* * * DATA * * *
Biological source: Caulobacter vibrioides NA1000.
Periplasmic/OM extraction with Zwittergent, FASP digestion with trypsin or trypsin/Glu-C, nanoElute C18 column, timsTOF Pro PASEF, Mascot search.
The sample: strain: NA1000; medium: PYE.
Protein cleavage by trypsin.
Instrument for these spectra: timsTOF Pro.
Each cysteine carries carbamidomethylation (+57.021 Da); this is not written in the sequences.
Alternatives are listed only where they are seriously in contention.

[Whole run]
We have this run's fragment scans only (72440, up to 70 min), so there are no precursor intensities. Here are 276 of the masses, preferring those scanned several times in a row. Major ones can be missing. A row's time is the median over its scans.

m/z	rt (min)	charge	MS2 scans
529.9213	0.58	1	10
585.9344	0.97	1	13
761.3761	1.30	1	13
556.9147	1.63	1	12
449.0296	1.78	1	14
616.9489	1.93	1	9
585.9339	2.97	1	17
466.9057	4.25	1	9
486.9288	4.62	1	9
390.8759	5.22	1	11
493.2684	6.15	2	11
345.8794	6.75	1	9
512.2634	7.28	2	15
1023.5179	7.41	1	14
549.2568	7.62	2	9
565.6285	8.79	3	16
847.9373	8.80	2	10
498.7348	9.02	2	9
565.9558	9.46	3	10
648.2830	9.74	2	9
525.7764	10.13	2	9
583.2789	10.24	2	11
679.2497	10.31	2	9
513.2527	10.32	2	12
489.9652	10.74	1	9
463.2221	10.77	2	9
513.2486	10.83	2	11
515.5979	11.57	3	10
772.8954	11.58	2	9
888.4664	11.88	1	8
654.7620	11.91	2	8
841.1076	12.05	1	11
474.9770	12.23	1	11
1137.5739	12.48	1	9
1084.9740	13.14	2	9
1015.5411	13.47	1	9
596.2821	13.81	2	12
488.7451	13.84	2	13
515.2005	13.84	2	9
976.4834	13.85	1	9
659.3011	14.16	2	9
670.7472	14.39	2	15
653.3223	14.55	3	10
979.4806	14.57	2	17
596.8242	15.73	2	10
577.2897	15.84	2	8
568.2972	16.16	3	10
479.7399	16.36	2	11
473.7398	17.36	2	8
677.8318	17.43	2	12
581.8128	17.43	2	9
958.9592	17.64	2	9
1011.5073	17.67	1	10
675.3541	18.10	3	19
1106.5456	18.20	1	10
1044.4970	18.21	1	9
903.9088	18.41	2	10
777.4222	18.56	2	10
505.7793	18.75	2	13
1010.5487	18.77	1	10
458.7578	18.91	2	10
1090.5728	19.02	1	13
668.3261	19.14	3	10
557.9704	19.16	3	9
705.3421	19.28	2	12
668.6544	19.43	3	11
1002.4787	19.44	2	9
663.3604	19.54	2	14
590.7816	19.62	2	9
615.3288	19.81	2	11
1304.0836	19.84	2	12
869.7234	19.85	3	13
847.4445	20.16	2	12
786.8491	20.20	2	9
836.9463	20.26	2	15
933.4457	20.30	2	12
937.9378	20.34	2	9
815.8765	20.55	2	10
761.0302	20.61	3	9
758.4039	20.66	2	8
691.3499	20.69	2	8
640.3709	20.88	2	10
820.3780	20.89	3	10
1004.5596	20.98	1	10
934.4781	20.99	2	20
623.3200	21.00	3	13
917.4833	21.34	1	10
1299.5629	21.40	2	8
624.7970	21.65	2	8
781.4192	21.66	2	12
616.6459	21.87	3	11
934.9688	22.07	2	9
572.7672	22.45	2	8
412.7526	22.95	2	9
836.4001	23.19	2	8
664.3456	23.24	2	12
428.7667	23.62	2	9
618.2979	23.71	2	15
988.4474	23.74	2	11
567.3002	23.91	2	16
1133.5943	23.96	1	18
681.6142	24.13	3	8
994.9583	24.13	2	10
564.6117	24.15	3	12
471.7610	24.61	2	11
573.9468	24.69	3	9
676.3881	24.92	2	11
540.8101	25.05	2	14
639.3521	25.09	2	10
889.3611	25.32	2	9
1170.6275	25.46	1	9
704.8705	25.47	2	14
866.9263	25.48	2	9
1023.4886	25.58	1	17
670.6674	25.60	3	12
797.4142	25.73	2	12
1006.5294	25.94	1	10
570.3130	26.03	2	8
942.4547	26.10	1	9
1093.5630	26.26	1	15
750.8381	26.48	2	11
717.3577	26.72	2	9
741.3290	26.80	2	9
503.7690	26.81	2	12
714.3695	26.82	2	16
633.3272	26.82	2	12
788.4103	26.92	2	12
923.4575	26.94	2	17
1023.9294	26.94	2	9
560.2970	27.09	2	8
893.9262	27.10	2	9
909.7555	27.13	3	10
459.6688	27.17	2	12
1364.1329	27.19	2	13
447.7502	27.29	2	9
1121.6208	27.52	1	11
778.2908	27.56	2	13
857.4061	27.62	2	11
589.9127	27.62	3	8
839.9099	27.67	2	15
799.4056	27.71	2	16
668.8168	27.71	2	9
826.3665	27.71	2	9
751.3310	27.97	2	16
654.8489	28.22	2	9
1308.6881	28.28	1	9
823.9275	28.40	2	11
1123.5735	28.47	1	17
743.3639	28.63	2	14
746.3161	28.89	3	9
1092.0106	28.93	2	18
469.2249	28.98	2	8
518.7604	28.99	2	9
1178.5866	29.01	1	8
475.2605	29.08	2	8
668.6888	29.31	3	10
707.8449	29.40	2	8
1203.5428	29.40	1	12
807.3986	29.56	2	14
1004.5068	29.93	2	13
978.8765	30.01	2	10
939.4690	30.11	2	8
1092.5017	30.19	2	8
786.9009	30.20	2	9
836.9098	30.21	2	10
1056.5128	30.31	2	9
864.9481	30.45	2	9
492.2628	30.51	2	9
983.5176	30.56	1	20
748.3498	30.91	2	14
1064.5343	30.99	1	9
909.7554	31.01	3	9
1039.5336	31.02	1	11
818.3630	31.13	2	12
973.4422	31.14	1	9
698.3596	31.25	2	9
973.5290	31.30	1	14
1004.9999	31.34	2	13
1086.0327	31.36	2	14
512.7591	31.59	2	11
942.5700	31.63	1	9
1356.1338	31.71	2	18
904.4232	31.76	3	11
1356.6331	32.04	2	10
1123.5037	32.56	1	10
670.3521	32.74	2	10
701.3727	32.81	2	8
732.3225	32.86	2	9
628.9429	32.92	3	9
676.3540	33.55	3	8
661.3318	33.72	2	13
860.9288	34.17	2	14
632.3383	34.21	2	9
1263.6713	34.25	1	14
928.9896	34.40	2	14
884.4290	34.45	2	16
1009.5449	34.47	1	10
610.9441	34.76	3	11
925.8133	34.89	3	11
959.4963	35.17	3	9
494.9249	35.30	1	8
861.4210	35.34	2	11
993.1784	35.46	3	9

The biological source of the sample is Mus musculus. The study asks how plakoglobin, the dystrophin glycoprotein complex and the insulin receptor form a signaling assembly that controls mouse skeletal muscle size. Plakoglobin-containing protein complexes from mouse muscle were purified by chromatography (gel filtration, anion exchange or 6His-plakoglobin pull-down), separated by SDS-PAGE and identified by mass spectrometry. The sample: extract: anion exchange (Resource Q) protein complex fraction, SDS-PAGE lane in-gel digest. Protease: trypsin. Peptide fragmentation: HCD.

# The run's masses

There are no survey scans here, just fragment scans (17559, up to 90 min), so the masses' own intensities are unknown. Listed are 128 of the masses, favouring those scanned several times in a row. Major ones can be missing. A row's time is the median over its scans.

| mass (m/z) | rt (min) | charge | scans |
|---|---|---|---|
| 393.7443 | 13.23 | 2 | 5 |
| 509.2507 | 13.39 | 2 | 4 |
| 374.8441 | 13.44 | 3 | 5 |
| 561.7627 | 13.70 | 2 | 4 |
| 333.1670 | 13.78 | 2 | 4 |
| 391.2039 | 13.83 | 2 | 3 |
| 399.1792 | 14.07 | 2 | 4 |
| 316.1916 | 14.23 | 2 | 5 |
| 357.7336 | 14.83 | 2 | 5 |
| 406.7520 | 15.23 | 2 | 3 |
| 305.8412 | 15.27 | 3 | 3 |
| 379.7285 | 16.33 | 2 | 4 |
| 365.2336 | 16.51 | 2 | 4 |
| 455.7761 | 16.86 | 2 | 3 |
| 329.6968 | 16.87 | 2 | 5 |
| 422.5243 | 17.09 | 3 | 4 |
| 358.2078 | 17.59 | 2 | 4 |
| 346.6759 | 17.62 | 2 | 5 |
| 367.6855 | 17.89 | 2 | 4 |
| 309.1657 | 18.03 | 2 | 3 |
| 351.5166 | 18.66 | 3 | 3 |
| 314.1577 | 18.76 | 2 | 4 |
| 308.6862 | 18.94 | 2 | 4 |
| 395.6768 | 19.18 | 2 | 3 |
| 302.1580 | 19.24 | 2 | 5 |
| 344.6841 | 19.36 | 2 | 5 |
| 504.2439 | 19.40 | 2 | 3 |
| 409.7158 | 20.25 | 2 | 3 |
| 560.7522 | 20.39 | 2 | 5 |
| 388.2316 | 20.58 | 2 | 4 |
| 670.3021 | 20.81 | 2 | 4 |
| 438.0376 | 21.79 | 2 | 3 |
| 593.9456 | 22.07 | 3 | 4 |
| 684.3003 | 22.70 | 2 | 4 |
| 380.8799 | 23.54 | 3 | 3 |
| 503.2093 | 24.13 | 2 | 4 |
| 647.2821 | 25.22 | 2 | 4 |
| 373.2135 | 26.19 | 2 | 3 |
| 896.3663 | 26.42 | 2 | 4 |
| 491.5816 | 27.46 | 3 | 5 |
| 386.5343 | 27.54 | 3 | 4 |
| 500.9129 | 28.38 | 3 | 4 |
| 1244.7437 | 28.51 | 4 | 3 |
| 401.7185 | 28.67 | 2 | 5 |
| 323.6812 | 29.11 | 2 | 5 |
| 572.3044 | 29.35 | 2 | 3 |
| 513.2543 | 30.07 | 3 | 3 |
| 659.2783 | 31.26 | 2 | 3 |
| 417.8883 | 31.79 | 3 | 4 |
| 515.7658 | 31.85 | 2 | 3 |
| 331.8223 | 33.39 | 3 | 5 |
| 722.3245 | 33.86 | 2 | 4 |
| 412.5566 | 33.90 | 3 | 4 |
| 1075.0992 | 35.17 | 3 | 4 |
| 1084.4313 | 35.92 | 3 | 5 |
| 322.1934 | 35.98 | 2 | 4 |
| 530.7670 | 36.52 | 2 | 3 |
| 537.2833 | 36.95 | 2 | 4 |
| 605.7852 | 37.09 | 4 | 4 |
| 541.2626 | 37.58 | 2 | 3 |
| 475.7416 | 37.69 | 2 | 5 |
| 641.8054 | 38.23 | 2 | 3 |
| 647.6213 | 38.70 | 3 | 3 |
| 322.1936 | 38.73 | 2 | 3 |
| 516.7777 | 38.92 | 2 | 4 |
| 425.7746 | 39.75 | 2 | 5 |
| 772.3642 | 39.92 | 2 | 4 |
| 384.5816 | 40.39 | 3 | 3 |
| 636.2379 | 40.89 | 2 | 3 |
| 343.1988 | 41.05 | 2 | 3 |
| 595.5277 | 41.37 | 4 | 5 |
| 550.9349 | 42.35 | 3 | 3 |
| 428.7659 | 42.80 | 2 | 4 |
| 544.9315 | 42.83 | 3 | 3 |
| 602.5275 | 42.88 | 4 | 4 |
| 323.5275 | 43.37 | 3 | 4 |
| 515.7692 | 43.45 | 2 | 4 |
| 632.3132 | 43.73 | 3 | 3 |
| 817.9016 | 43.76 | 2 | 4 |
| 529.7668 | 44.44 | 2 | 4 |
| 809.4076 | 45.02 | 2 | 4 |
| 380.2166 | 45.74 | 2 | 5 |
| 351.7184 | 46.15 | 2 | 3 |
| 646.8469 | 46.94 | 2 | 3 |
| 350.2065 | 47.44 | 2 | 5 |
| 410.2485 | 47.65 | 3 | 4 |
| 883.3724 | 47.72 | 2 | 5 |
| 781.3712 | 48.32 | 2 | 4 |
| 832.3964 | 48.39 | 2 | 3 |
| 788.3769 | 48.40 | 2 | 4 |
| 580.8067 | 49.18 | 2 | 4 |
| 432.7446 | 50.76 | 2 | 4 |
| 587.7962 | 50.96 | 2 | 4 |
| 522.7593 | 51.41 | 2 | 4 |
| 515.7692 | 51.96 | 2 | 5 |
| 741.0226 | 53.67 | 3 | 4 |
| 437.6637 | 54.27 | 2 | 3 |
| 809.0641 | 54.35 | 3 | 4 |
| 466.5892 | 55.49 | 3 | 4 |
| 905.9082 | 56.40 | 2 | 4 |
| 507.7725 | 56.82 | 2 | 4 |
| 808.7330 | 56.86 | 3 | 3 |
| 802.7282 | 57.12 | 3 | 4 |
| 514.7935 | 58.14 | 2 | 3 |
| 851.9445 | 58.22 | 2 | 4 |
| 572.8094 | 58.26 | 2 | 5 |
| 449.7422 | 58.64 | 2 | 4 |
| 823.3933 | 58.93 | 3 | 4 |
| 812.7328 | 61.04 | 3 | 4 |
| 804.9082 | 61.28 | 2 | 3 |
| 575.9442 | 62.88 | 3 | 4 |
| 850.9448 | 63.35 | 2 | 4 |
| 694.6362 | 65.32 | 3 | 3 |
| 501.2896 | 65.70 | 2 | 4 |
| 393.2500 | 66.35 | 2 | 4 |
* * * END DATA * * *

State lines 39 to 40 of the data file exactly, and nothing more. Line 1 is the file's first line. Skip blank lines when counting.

772.8954	11.58	2	9
888.4664	11.88	1	8